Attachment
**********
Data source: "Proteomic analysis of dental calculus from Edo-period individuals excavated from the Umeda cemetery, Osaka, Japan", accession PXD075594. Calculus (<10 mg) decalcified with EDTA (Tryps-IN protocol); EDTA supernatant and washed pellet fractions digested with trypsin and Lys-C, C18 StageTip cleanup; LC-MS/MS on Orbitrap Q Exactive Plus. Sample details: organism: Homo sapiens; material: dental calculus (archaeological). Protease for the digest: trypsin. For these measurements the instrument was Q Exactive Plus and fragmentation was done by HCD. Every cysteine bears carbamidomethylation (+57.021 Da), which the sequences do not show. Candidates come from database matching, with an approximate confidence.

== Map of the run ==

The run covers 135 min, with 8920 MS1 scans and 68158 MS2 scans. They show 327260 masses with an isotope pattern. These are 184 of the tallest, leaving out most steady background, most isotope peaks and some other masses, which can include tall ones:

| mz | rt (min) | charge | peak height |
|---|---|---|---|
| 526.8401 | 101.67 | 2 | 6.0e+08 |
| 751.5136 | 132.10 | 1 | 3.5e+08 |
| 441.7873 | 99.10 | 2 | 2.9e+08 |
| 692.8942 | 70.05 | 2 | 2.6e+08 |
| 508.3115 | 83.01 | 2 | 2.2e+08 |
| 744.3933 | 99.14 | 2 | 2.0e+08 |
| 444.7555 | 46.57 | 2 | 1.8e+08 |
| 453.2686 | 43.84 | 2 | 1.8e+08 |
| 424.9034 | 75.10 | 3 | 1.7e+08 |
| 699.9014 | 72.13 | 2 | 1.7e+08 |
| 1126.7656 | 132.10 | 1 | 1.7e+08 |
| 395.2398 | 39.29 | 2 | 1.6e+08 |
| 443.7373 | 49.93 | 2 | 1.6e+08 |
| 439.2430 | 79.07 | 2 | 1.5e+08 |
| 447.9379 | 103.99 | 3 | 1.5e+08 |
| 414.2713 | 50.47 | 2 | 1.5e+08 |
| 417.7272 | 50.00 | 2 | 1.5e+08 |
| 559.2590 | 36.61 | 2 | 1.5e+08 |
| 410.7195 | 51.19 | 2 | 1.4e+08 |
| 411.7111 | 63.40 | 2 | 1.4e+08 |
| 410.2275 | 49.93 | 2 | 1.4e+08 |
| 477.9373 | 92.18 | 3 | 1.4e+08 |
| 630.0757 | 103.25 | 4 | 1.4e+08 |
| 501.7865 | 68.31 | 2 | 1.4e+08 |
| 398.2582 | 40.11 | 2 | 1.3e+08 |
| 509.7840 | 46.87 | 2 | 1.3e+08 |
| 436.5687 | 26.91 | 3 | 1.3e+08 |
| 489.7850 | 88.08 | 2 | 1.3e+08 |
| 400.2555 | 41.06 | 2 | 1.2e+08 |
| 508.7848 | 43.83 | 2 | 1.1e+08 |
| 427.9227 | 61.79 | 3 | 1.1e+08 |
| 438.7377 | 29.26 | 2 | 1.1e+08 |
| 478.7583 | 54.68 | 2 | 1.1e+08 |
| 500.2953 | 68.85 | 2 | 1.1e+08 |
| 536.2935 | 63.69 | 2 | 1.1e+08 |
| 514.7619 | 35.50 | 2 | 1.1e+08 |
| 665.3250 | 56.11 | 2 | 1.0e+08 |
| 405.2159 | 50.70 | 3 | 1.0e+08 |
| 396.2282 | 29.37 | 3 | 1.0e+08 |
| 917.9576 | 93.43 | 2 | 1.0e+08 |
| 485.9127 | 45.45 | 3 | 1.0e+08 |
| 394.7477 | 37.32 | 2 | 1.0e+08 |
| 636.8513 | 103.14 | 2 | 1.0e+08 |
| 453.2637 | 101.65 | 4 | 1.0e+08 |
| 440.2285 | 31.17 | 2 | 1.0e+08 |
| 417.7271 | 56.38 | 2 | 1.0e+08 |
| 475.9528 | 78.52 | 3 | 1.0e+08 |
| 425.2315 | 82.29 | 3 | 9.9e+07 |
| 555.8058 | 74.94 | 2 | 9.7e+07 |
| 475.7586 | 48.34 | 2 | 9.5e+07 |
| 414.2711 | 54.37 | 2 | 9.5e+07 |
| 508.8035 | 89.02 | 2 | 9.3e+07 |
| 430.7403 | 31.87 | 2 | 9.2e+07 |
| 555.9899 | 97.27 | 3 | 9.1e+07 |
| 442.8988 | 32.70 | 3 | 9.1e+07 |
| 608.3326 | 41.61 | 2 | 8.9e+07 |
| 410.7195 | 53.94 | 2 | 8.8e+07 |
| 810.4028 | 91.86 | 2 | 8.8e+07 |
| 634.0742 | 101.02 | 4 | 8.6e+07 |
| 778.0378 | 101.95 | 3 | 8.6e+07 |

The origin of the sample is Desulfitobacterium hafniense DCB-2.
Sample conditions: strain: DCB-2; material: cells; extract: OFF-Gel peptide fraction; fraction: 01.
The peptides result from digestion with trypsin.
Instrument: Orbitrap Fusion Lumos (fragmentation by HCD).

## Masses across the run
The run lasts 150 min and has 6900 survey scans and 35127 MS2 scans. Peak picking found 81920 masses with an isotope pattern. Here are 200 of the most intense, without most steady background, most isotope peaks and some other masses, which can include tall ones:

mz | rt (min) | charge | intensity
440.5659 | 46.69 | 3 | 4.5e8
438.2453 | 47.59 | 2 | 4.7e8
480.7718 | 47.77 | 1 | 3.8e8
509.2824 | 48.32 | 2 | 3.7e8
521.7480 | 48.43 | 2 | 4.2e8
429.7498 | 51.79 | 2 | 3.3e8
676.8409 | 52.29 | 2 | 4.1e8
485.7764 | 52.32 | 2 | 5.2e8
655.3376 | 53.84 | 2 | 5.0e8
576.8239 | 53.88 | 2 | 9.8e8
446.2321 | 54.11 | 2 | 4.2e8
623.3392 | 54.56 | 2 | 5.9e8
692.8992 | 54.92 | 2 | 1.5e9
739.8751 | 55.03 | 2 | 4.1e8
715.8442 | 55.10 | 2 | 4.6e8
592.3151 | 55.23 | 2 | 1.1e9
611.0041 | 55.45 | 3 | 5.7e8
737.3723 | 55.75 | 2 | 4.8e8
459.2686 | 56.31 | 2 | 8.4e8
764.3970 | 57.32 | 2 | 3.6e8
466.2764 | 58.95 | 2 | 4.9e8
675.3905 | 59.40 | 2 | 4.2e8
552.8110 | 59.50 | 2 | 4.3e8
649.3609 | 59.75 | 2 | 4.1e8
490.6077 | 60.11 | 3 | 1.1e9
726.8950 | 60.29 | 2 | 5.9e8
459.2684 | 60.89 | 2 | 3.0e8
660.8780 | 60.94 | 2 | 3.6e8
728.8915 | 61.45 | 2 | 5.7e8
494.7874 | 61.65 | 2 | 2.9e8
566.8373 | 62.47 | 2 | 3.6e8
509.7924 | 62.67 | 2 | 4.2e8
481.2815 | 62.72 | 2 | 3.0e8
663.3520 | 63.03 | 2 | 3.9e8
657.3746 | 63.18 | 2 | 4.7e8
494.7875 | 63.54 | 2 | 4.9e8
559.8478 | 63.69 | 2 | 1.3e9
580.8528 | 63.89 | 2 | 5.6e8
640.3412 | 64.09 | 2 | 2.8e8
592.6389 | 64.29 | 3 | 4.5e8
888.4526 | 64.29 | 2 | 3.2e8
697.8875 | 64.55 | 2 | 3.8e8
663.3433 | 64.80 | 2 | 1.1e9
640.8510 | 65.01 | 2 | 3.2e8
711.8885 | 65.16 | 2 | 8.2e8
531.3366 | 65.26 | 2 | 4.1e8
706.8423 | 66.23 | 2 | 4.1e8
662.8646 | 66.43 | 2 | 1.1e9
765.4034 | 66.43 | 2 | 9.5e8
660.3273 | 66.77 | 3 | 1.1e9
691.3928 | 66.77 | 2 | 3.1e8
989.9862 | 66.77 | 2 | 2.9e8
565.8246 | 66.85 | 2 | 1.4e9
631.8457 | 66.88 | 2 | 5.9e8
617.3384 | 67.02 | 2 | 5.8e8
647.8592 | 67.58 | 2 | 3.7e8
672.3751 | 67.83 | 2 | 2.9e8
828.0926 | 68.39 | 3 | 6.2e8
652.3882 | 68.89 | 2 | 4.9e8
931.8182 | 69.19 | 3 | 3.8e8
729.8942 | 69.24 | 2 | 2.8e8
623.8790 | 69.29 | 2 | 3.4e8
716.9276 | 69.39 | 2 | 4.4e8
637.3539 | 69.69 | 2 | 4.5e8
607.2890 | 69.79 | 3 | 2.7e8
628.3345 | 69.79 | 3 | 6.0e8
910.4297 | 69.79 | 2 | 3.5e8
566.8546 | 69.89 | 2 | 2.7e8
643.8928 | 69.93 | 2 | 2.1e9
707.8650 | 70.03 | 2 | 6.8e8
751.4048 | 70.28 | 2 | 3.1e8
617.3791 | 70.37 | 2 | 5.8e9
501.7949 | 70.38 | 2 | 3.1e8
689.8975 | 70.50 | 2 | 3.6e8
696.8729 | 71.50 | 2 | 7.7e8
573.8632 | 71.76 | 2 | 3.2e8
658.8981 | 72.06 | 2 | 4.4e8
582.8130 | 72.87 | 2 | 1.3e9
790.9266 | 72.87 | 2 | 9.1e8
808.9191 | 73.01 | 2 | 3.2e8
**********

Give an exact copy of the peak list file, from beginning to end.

Data source: "Proteomic analysis of dental calculus from Edo-period individuals excavated from the Umeda cemetery, Osaka, Japan", accession PXD075594. Calculus (<10 mg) decalcified with EDTA (Tryps-IN protocol); EDTA supernatant and washed pellet fractions digested with trypsin and Lys-C, C18 StageTip cleanup; LC-MS/MS on Orbitrap Q Exactive Plus. Sample details: organism: Homo sapiens; material: dental calculus (archaeological). Protease for the digest: trypsin. For these measurements the instrument was Q Exactive Plus and fragmentation was done by HCD. Every cysteine bears carbamidomethylation (+57.021 Da), which the sequences do not show. Candidates come from database matching, with an approximate confidence.

== Map of the run ==

The run covers 135 min, with 8920 MS1 scans and 68158 MS2 scans. They show 327260 masses with an isotope pattern. These are 184 of the tallest, leaving out most steady background, most isotope peaks and some other masses, which can include tall ones:

| mz | rt (min) | charge | peak height |
|---|---|---|---|
| 526.8401 | 101.67 | 2 | 6.0e+08 |
| 751.5136 | 132.10 | 1 | 3.5e+08 |
| 441.7873 | 99.10 | 2 | 2.9e+08 |
| 692.8942 | 70.05 | 2 | 2.6e+08 |
| 508.3115 | 83.01 | 2 | 2.2e+08 |
| 744.3933 | 99.14 | 2 | 2.0e+08 |
| 444.7555 | 46.57 | 2 | 1.8e+08 |
| 453.2686 | 43.84 | 2 | 1.8e+08 |
| 424.9034 | 75.10 | 3 | 1.7e+08 |
| 699.9014 | 72.13 | 2 | 1.7e+08 |
| 1126.7656 | 132.10 | 1 | 1.7e+08 |
| 395.2398 | 39.29 | 2 | 1.6e+08 |
| 443.7373 | 49.93 | 2 | 1.6e+08 |
| 439.2430 | 79.07 | 2 | 1.5e+08 |
| 447.9379 | 103.99 | 3 | 1.5e+08 |
| 414.2713 | 50.47 | 2 | 1.5e+08 |
| 417.7272 | 50.00 | 2 | 1.5e+08 |
| 559.2590 | 36.61 | 2 | 1.5e+08 |
| 410.7195 | 51.19 | 2 | 1.4e+08 |
| 411.7111 | 63.40 | 2 | 1.4e+08 |
| 410.2275 | 49.93 | 2 | 1.4e+08 |
| 477.9373 | 92.18 | 3 | 1.4e+08 |
| 630.0757 | 103.25 | 4 | 1.4e+08 |
| 501.7865 | 68.31 | 2 | 1.4e+08 |
| 398.2582 | 40.11 | 2 | 1.3e+08 |
| 509.7840 | 46.87 | 2 | 1.3e+08 |
| 436.5687 | 26.91 | 3 | 1.3e+08 |
| 489.7850 | 88.08 | 2 | 1.3e+08 |
| 400.2555 | 41.06 | 2 | 1.2e+08 |
| 508.7848 | 43.83 | 2 | 1.1e+08 |
| 427.9227 | 61.79 | 3 | 1.1e+08 |
| 438.7377 | 29.26 | 2 | 1.1e+08 |
| 478.7583 | 54.68 | 2 | 1.1e+08 |
| 500.2953 | 68.85 | 2 | 1.1e+08 |
| 536.2935 | 63.69 | 2 | 1.1e+08 |
| 514.7619 | 35.50 | 2 | 1.1e+08 |
| 665.3250 | 56.11 | 2 | 1.0e+08 |
| 405.2159 | 50.70 | 3 | 1.0e+08 |
| 396.2282 | 29.37 | 3 | 1.0e+08 |
| 917.9576 | 93.43 | 2 | 1.0e+08 |
| 485.9127 | 45.45 | 3 | 1.0e+08 |
| 394.7477 | 37.32 | 2 | 1.0e+08 |
| 636.8513 | 103.14 | 2 | 1.0e+08 |
| 453.2637 | 101.65 | 4 | 1.0e+08 |
| 440.2285 | 31.17 | 2 | 1.0e+08 |
| 417.7271 | 56.38 | 2 | 1.0e+08 |
| 475.9528 | 78.52 | 3 | 1.0e+08 |
| 425.2315 | 82.29 | 3 | 9.9e+07 |
| 555.8058 | 74.94 | 2 | 9.7e+07 |
| 475.7586 | 48.34 | 2 | 9.5e+07 |
| 414.2711 | 54.37 | 2 | 9.5e+07 |
| 508.8035 | 89.02 | 2 | 9.3e+07 |
| 430.7403 | 31.87 | 2 | 9.2e+07 |
| 555.9899 | 97.27 | 3 | 9.1e+07 |
| 442.8988 | 32.70 | 3 | 9.1e+07 |
| 608.3326 | 41.61 | 2 | 8.9e+07 |
| 410.7195 | 53.94 | 2 | 8.8e+07 |
| 810.4028 | 91.86 | 2 | 8.8e+07 |
| 634.0742 | 101.02 | 4 | 8.6e+07 |
| 778.0378 | 101.95 | 3 | 8.6e+07 |

The origin of the sample is Desulfitobacterium hafniense DCB-2.
Sample conditions: strain: DCB-2; material: cells; extract: OFF-Gel peptide fraction; fraction: 01.
The peptides result from digestion with trypsin.
Instrument: Orbitrap Fusion Lumos (fragmentation by HCD).

## Masses across the run
The run lasts 150 min and has 6900 survey scans and 35127 MS2 scans. Peak picking found 81920 masses with an isotope pattern. Here are 200 of the most intense, without most steady background, most isotope peaks and some other masses, which can include tall ones:

mz | rt (min) | charge | intensity
440.5659 | 46.69 | 3 | 4.5e8
438.2453 | 47.59 | 2 | 4.7e8
480.7718 | 47.77 | 1 | 3.8e8
509.2824 | 48.32 | 2 | 3.7e8
521.7480 | 48.43 | 2 | 4.2e8
429.7498 | 51.79 | 2 | 3.3e8
676.8409 | 52.29 | 2 | 4.1e8
485.7764 | 52.32 | 2 | 5.2e8
655.3376 | 53.84 | 2 | 5.0e8
576.8239 | 53.88 | 2 | 9.8e8
446.2321 | 54.11 | 2 | 4.2e8
623.3392 | 54.56 | 2 | 5.9e8
692.8992 | 54.92 | 2 | 1.5e9
739.8751 | 55.03 | 2 | 4.1e8
715.8442 | 55.10 | 2 | 4.6e8
592.3151 | 55.23 | 2 | 1.1e9
611.0041 | 55.45 | 3 | 5.7e8
737.3723 | 55.75 | 2 | 4.8e8
459.2686 | 56.31 | 2 | 8.4e8
764.3970 | 57.32 | 2 | 3.6e8
466.2764 | 58.95 | 2 | 4.9e8
675.3905 | 59.40 | 2 | 4.2e8
552.8110 | 59.50 | 2 | 4.3e8
649.3609 | 59.75 | 2 | 4.1e8
490.6077 | 60.11 | 3 | 1.1e9
726.8950 | 60.29 | 2 | 5.9e8
459.2684 | 60.89 | 2 | 3.0e8
660.8780 | 60.94 | 2 | 3.6e8
728.8915 | 61.45 | 2 | 5.7e8
494.7874 | 61.65 | 2 | 2.9e8
566.8373 | 62.47 | 2 | 3.6e8
509.7924 | 62.67 | 2 | 4.2e8
481.2815 | 62.72 | 2 | 3.0e8
663.3520 | 63.03 | 2 | 3.9e8
657.3746 | 63.18 | 2 | 4.7e8
494.7875 | 63.54 | 2 | 4.9e8
559.8478 | 63.69 | 2 | 1.3e9
580.8528 | 63.89 | 2 | 5.6e8
640.3412 | 64.09 | 2 | 2.8e8
592.6389 | 64.29 | 3 | 4.5e8
888.4526 | 64.29 | 2 | 3.2e8
697.8875 | 64.55 | 2 | 3.8e8
663.3433 | 64.80 | 2 | 1.1e9
640.8510 | 65.01 | 2 | 3.2e8
711.8885 | 65.16 | 2 | 8.2e8
531.3366 | 65.26 | 2 | 4.1e8
706.8423 | 66.23 | 2 | 4.1e8
662.8646 | 66.43 | 2 | 1.1e9
765.4034 | 66.43 | 2 | 9.5e8
660.3273 | 66.77 | 3 | 1.1e9
691.3928 | 66.77 | 2 | 3.1e8
989.9862 | 66.77 | 2 | 2.9e8
565.8246 | 66.85 | 2 | 1.4e9
631.8457 | 66.88 | 2 | 5.9e8
617.3384 | 67.02 | 2 | 5.8e8
647.8592 | 67.58 | 2 | 3.7e8
672.3751 | 67.83 | 2 | 2.9e8
828.0926 | 68.39 | 3 | 6.2e8
652.3882 | 68.89 | 2 | 4.9e8
931.8182 | 69.19 | 3 | 3.8e8
729.8942 | 69.24 | 2 | 2.8e8
623.8790 | 69.29 | 2 | 3.4e8
716.9276 | 69.39 | 2 | 4.4e8
637.3539 | 69.69 | 2 | 4.5e8
607.2890 | 69.79 | 3 | 2.7e8
628.3345 | 69.79 | 3 | 6.0e8
910.4297 | 69.79 | 2 | 3.5e8
566.8546 | 69.89 | 2 | 2.7e8
643.8928 | 69.93 | 2 | 2.1e9
707.8650 | 70.03 | 2 | 6.8e8
751.4048 | 70.28 | 2 | 3.1e8
617.3791 | 70.37 | 2 | 5.8e9
501.7949 | 70.38 | 2 | 3.1e8
689.8975 | 70.50 | 2 | 3.6e8
696.8729 | 71.50 | 2 | 7.7e8
573.8632 | 71.76 | 2 | 3.2e8
658.8981 | 72.06 | 2 | 4.4e8
582.8130 | 72.87 | 2 | 1.3e9
790.9266 | 72.87 | 2 | 9.1e8
808.9191 | 73.01 | 2 | 3.2e8